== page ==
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    Insight Tasting Tasting: Panel Tasting

    Virginia Wine Project: bringing producers and buyers together

    The Buyer teamed up with Virginia Wine and some of its key producers to help them better understand the needs of the UK premium on-trade and how buyers might relate to their wines with both a business roundtable debate with key players and a study tour of leading London restaurants, wine bars and merchants to see the kind of offers they have and where their wines might fit in.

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    Instataste

    Tasting with pictures View All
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    • Fresh, textural Blaufränkisch from Austria’s Burgenland that manages to bring elegance and finesse to the grape without a mouthful of chewy tannins. Intense purple; complex and wild nose offering mulberry and cranberries, herbal nuances, liquorice. On the palate the wine is fresh, medium-bodied, lots of sour cherry and blueberry, pomegranate, fine, just ripe tannins sitting nicely in the background, with a chalky texture that amplifies on the sloe-dry finish. Picking it just ripe, and through careful and long vinification/ maturation first in open top fermenters and then large format Austrian and German wood where it sits for two years, one on full lees, brings out the best in the variety.
    • Muscular, full bodied Bordeaux blend from Hawke’s Bay in New Zealand that was showing superbly and has possibly another decade in the tank. 52% Cabernet Sauvignon, 14% Cabernet Franc and 34% Merlot – the nose shows its evolution with pencil shavings, cassis, sous bois and sweet spice. The mouthfeel is concentrated with decent intensity, ripe, rounded tannins and good bedrock of acidity. Long finish with a green, slightly sappy finish, 14.5% abv showing itself a little. Possible slight taint detected also but it didn’t spoil the enjoyment. Wishing I had another bottle to try in a few years.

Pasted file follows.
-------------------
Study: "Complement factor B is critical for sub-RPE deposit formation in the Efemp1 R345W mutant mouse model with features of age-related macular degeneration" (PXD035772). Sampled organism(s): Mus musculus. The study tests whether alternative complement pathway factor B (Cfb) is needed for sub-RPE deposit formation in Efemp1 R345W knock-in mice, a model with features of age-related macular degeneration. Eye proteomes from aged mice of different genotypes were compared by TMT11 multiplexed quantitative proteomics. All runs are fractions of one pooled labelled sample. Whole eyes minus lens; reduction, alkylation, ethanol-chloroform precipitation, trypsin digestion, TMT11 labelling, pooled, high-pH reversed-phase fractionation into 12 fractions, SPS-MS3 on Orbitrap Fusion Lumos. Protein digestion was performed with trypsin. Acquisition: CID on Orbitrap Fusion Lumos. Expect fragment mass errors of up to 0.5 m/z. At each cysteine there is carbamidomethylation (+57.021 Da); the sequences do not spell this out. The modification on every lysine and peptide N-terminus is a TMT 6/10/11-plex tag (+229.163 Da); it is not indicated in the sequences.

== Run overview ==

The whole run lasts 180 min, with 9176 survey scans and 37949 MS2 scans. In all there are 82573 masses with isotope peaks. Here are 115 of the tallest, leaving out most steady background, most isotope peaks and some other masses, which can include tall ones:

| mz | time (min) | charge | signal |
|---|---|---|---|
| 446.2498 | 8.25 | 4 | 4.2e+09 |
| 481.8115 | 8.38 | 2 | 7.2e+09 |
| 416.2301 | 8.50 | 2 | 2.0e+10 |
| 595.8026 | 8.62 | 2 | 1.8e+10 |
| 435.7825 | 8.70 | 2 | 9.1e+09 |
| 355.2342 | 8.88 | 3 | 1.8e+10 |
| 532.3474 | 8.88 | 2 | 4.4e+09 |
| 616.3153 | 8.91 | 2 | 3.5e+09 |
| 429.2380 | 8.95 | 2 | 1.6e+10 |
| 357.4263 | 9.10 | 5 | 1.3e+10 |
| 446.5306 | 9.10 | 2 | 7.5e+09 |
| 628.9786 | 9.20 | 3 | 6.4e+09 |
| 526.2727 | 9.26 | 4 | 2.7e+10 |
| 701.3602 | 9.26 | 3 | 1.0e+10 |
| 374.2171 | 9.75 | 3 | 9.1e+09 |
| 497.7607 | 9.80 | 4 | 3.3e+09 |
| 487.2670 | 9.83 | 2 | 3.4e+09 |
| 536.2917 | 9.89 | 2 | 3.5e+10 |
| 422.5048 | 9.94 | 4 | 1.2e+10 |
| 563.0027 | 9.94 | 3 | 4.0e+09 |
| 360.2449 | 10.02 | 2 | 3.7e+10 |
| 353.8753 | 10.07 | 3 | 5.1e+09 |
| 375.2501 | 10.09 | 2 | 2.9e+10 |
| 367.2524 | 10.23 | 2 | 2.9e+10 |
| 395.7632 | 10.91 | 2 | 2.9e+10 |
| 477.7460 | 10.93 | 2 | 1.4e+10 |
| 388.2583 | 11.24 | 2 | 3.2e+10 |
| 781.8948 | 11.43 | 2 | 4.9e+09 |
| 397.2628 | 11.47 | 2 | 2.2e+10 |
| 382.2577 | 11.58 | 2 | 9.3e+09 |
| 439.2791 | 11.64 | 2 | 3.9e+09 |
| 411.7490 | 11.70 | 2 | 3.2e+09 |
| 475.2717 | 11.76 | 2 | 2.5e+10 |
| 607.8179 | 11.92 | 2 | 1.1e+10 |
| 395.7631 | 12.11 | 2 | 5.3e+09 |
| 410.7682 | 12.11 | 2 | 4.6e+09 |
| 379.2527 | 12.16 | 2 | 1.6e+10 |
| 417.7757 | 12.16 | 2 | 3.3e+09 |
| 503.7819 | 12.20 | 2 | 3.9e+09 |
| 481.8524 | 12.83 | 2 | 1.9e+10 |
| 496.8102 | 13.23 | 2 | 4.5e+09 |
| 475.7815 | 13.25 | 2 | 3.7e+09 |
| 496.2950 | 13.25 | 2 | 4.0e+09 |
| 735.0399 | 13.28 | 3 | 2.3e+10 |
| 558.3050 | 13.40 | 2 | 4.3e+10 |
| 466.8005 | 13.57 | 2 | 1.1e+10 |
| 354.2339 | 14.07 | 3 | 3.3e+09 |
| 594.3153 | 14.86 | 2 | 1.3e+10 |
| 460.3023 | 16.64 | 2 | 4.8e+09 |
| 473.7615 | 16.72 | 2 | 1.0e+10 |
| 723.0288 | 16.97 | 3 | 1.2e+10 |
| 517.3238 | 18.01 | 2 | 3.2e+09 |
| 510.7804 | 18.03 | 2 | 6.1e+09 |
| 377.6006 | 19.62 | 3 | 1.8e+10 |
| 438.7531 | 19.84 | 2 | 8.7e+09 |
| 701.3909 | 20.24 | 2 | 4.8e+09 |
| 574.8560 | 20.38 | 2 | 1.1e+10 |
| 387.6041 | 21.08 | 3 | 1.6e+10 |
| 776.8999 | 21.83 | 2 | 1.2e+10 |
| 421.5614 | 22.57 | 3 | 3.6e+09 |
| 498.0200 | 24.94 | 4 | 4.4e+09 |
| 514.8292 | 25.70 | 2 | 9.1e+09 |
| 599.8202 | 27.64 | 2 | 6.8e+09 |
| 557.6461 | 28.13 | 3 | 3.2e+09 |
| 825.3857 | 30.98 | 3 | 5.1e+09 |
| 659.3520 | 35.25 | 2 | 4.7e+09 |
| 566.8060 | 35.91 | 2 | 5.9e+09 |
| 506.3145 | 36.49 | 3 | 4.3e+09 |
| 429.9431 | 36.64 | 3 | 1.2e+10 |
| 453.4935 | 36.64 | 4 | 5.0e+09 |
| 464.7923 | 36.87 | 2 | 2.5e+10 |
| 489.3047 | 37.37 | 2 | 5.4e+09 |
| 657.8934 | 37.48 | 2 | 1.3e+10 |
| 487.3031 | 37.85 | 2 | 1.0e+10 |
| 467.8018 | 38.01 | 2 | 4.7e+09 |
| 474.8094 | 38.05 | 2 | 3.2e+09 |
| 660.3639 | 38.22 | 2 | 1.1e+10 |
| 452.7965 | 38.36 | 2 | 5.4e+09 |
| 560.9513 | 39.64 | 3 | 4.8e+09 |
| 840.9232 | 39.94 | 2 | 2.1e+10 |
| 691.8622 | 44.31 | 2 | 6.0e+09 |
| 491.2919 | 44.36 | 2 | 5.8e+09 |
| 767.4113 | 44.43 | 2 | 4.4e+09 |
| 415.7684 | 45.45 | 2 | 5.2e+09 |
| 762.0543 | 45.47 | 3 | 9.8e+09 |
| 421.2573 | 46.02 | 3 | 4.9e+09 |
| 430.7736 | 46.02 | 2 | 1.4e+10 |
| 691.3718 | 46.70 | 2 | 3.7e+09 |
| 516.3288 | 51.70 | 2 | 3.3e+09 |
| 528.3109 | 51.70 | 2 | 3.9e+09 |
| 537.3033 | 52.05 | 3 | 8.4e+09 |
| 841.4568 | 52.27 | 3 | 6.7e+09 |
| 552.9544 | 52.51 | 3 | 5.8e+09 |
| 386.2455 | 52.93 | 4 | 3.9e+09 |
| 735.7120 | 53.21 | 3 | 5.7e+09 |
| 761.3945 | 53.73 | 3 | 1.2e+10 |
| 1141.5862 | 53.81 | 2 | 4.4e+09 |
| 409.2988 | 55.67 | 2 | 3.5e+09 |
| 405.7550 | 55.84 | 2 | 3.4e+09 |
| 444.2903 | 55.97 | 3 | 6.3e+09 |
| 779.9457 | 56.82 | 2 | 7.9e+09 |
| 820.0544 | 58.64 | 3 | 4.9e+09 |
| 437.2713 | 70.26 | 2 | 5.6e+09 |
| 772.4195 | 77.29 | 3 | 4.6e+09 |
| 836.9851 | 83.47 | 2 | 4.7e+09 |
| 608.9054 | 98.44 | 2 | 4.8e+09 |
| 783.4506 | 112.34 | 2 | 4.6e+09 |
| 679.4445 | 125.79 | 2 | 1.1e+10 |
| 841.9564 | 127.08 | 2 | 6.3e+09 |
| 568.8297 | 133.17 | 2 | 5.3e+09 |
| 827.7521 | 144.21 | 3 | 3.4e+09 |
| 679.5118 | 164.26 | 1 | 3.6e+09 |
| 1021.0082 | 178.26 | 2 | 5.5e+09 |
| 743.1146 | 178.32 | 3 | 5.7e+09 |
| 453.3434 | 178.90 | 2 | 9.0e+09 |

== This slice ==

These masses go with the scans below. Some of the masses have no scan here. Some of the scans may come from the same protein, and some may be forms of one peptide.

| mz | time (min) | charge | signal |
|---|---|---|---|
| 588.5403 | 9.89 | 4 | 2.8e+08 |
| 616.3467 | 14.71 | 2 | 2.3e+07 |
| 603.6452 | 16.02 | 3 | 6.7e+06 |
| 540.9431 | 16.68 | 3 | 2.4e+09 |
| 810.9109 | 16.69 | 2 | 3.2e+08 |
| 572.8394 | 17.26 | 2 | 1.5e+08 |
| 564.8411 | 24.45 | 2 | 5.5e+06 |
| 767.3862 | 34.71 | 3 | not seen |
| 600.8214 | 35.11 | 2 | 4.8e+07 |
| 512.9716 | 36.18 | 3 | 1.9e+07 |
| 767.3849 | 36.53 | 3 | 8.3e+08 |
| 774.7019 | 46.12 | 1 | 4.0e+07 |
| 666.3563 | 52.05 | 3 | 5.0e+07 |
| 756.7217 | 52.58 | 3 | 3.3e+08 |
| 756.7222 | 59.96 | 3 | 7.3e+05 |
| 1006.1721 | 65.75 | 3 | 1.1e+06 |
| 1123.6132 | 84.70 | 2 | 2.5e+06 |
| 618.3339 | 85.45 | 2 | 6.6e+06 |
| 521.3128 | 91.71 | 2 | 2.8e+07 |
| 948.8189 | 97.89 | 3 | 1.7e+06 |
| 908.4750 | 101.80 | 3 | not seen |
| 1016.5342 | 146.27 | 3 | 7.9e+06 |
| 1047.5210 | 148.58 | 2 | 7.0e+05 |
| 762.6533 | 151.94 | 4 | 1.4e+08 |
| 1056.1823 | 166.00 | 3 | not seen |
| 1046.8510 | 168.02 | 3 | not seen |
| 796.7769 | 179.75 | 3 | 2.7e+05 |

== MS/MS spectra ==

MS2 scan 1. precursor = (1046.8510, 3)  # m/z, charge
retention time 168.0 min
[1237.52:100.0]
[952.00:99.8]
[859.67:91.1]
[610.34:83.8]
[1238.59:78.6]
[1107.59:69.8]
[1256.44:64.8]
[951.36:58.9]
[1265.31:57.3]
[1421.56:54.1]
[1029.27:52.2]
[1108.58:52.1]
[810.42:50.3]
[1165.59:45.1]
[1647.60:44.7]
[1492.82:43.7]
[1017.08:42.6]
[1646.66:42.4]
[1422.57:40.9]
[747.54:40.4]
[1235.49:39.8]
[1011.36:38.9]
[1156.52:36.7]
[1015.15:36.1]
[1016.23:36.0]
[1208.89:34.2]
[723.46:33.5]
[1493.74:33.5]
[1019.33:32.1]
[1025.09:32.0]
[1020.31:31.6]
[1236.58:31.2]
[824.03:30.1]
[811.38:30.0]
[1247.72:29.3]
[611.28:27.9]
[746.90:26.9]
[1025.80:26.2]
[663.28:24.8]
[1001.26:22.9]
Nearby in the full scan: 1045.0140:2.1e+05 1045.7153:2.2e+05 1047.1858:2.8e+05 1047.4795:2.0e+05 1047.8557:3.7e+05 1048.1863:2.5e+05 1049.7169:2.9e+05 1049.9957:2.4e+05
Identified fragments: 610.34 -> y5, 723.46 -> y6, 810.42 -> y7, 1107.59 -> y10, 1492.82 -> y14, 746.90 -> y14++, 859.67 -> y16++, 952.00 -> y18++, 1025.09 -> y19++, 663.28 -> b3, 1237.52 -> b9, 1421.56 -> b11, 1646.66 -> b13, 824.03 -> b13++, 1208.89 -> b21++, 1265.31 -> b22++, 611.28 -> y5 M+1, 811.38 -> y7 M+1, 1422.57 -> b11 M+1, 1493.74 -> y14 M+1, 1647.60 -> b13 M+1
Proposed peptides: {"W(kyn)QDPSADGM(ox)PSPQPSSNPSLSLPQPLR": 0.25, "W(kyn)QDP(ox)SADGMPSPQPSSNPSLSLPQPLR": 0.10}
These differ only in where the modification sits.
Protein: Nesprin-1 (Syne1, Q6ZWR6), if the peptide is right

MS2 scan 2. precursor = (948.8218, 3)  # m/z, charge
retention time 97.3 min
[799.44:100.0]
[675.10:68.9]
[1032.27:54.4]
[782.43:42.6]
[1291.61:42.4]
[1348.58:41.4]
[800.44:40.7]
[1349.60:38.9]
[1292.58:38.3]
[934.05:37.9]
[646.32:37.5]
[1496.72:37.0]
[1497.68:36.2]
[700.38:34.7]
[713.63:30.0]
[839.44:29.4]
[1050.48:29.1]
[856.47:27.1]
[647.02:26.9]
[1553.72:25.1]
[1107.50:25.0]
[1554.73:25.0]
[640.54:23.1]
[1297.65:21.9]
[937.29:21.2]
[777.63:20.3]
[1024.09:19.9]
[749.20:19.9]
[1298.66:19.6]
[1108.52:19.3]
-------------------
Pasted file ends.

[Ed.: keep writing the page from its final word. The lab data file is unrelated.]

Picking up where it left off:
• This is a great example of the AOC Cotes du Rhone can do with its deep, luscious white blends. From  @chateaulanerthe  in the heart of Chateauneuf du Pape this Le Cassagnes de la Nerthe is a heady blend of Grenache Blanc, Marsanne, Viognier and Roussanne organically made. Lovely textured wine with plenty of body, rich mouth feel and ideal for food. Available from  @bancroftwines . It is part of a new selection of AOC Cotes du Rhone wines that have been chosen to show the best the region can do across both rose and white wines that clearly sit in the shadow of its red wines. To find out more go to  @cotesdurhone_uk  RS  #cotesdurhone   #whitewines   #rosewines   #wine   #winetasting   #frenchwine   #sommeliers   #independentwine   #winemerchants   @thebellevillecollective 
    • 2015 was a sun-drenched vintage which shines through in this fruit-driven, elegant and hugely versatile Champagne. Medium shiny gold, the wine has an energetic, fine bead and delightfully complex nose. As it opens out in the glass we find apple blossom, ripe orchard fruit, gingerbread, nougat and candied orange peel. The attaque is nicely balanced, rounded and vibrant with mouth-filling mousse to begin with and then the structure and the tension of the acidity shines through. This is a fruity wine, elegant and easy to like – you can pick out ripe pear, yellow stone fruit, poached rhubarb, the finish is dry, mineral-charged and a salty tang that leaves you craving more. Serve solus or with a range of gastronomic uses, including dessert. The blend is 59% Pinot Noir/ 41% Chardonnay, with a dosage of 4 grams per litre.
    • Full-flavoured dry white Bordeaux blend (85% Semillon, 15% Sauvignon Blanc) from classed growth Sauternes estate Château d’Arche, with the wine partially aged in old Sauternes barrels for extra texture and complexity. Pale gold in colour, the wine is ripe with an attractive mix of ripe apples, peach, pineapple and lemon grass. In the mouth the wine is rounded, oleaginous, ripe fruit with bags of citrus and a moreish dry, grapefruit note, balanced by a hint of sweetness coming from the Sauternes’ wood. RRP in the UK under £14.
    • The new Blanc de Blancs 2008 from Champagne Billecart Salmon. To look at the wine is shiny platinum gold, fine bead; the aromatics are pure and fresh with sea spray, crisp white apple and a sense of wet chalk, after 30 minutes more complexity reveals itself – more fruit and fresh nuts; in the mouth the wine is tense with tingly, mineral-driven acidity, ultra-fine texture, fresh, bright, beautiful balance with pure Sicilian lemon, a touch of aspirin; the finish has you wanting more – it finishes dry, mineral and chalky, with lemon zest.
    • Spectacular wines shared last night at a dinner in Clos Vougeot to celebrate the end of the  @biketocarebourgogne  charity event through which €230k was raised for hospitality charities. The wines were shown from the 8 winemakers who took part, most cycled the 200km and were all spectacular.